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Increasing Natural Gas Trade Between the U.S and Mexico

July 1, 2019

Energy trade between the U.S. and Mexico has increased in recent years benefiting both countries but threats by newly elected Mexican President Andrés Manuel López Obrador to renegotiate contracts could reverse that.

Energy trade between the United States and  Mexico has long benefitted households and businesses on both sides of the border. U.S exports of natural gas to Mexico since 1988 have grown significantly recently since the fracking revolution. This mutually benefitical relationship is under threat, however due to concerns about newly elected Mexican President Andrés Manuel López Obrador disdain for free energy markets. Lopez Obrador has indicated he wants the state to have more control over energy exchanges, and is threatening to change existing pipeline contracts between the Mexican government and private American and Canadian companies. This is creating uncertainty in current and future investments and could slow future exchanges.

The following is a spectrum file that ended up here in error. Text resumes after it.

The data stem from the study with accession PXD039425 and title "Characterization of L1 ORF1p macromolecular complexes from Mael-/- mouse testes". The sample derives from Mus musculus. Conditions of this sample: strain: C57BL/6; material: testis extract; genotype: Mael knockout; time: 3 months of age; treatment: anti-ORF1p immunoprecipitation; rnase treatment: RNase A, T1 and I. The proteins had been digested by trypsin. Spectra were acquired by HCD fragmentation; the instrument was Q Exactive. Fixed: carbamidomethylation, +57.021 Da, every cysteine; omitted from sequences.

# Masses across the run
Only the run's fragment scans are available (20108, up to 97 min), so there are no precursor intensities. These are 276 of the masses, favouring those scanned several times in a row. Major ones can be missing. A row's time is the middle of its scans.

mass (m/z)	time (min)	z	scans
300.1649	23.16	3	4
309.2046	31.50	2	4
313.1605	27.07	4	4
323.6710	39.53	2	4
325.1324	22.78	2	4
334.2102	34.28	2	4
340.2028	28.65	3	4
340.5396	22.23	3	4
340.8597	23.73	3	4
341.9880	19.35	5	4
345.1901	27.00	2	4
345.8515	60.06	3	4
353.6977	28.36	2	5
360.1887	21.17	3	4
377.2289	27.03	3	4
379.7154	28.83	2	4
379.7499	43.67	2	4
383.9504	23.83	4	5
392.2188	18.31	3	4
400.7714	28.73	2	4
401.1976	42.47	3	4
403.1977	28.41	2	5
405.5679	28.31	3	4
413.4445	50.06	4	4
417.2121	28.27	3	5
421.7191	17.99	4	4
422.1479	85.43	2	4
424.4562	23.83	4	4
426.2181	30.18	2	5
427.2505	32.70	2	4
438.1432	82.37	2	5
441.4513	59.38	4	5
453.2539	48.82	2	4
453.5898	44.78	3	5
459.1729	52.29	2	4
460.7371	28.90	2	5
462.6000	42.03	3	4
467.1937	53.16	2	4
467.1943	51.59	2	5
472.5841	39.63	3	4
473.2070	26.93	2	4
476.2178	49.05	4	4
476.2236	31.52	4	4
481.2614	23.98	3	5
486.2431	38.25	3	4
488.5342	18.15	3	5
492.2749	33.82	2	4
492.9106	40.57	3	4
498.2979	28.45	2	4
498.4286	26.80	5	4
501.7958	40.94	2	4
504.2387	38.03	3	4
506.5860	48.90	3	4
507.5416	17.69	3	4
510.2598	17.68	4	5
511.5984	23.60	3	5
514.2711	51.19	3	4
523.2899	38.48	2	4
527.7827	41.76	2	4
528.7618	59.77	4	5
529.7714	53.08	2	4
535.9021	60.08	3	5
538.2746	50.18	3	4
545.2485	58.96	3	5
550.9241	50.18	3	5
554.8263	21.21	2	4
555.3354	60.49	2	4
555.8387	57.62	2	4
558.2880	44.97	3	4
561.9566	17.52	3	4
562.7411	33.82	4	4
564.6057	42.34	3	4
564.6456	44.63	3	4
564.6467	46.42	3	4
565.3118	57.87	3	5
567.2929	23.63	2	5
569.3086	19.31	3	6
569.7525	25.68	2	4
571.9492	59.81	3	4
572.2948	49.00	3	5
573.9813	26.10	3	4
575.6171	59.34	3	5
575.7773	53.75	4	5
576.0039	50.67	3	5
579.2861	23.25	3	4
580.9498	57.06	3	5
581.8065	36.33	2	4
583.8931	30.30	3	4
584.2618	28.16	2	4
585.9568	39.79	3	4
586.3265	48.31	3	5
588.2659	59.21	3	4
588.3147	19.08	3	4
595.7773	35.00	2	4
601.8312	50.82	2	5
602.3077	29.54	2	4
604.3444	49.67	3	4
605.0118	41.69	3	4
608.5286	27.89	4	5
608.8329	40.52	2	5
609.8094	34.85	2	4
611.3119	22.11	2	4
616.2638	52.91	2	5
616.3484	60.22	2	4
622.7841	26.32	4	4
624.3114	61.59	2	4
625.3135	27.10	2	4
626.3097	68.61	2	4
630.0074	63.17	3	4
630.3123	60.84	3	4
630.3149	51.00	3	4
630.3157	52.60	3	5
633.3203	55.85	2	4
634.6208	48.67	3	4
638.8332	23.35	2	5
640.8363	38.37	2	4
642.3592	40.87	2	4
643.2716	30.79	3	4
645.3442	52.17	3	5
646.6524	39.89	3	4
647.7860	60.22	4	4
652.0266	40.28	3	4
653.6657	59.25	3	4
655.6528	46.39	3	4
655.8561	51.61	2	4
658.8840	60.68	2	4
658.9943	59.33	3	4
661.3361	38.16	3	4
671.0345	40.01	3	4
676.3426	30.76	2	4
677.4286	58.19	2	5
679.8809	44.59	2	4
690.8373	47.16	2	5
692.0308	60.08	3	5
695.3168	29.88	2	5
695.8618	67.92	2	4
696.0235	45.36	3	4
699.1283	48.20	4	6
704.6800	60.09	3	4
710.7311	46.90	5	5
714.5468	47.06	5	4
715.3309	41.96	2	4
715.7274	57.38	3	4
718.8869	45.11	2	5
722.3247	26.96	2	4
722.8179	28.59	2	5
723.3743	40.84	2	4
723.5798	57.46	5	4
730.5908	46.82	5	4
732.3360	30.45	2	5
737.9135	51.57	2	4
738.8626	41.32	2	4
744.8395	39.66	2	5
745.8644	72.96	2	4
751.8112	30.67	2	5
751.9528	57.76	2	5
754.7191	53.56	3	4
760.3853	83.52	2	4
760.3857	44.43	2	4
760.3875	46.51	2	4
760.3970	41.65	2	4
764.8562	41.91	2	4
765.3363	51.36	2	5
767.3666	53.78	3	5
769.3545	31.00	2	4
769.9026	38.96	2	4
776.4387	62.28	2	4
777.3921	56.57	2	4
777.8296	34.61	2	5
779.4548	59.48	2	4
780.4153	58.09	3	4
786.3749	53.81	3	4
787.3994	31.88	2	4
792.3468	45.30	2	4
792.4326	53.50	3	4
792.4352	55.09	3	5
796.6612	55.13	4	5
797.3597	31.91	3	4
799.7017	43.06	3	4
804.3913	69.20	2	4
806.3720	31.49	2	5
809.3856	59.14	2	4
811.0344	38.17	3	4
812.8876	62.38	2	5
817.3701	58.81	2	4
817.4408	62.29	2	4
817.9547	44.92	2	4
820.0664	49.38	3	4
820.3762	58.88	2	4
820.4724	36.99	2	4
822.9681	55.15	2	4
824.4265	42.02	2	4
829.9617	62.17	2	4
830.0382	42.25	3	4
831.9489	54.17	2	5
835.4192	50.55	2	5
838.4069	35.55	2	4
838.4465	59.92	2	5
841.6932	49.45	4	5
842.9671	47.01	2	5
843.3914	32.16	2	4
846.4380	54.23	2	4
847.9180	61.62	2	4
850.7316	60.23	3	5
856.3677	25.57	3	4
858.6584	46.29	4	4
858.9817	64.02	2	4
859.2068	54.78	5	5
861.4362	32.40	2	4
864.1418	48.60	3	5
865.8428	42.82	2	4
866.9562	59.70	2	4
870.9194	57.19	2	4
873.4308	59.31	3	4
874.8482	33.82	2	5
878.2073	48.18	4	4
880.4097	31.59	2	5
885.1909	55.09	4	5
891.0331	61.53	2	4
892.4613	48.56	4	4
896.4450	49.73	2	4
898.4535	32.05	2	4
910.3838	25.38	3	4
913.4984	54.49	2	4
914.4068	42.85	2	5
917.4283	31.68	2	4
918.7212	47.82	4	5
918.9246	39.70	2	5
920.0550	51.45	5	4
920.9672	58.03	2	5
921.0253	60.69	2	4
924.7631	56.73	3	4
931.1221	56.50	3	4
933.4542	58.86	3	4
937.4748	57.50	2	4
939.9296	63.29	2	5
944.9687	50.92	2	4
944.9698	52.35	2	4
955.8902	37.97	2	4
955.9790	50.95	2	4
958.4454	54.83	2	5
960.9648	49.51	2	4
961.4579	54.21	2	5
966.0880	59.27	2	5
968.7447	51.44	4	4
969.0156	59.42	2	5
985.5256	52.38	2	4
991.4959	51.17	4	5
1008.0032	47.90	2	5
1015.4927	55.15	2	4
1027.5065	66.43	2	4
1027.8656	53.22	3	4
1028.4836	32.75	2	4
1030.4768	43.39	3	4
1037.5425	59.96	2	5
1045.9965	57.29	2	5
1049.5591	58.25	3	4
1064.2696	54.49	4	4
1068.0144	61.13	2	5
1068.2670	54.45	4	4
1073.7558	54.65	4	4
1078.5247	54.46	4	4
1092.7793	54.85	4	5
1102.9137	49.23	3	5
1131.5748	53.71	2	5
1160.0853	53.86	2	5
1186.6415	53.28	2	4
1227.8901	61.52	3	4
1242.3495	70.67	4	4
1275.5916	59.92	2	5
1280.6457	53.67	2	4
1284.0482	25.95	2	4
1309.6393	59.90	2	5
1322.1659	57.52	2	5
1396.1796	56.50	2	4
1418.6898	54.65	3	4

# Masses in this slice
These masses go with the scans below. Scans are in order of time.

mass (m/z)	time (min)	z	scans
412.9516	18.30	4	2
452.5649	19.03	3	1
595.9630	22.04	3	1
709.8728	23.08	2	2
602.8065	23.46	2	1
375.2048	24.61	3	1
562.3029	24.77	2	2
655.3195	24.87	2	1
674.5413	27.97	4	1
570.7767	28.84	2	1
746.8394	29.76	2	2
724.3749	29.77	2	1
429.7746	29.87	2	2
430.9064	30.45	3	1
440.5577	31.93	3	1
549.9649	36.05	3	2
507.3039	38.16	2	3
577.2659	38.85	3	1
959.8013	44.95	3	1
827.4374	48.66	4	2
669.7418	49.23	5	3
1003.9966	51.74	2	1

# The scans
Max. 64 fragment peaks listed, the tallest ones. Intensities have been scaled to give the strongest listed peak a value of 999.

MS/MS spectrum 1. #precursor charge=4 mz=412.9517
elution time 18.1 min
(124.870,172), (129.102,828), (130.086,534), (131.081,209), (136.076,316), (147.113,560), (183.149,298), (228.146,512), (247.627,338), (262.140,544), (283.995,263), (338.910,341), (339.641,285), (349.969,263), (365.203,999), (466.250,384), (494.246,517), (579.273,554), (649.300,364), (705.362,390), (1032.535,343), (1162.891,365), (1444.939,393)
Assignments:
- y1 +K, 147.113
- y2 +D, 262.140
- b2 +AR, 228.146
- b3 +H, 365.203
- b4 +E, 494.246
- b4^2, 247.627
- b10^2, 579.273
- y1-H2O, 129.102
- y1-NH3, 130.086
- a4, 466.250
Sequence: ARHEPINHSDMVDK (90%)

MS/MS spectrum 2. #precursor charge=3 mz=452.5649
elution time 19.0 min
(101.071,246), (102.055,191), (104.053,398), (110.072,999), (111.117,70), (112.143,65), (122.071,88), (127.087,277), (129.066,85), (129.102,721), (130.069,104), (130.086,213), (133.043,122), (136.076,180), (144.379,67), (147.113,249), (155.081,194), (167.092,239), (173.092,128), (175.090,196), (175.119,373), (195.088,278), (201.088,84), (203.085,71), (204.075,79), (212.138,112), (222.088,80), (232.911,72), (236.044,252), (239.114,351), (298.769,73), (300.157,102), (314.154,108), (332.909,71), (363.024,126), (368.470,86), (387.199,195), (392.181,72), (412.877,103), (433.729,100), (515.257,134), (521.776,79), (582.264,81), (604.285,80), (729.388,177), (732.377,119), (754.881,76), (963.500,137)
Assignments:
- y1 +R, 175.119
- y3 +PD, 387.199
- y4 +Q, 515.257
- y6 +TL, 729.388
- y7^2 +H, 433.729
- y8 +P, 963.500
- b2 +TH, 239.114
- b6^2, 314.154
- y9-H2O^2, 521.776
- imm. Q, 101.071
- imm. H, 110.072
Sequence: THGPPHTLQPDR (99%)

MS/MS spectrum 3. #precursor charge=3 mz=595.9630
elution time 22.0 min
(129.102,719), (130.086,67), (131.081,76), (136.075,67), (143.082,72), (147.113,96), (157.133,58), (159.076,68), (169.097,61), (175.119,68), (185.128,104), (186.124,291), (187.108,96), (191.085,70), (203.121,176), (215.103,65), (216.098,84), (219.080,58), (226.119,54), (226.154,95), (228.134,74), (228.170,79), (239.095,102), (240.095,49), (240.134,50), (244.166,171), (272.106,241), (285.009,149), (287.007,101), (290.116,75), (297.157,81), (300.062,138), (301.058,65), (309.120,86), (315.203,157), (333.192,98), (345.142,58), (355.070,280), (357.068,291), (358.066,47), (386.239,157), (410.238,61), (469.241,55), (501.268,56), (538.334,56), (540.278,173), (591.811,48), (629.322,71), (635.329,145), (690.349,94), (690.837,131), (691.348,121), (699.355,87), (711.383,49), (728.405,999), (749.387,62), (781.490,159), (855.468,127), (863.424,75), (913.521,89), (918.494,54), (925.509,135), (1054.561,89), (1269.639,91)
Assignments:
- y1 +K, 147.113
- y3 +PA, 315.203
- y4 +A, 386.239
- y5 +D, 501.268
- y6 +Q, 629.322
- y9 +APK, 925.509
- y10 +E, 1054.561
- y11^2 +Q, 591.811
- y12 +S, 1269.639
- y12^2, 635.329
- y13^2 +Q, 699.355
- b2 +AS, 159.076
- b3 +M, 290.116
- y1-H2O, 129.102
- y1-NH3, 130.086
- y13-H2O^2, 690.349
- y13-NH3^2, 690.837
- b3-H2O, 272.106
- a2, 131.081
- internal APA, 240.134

Author
Nicolas (Nick) Loris, an economist, focuses on energy, environmental and regulatory issues as the Herbert and Joyce Morgan fellow at The Heritage Foundation as well as a policy advisor for The Heartland Institute.
nick.loris@heritage.org @@NiconomistLoris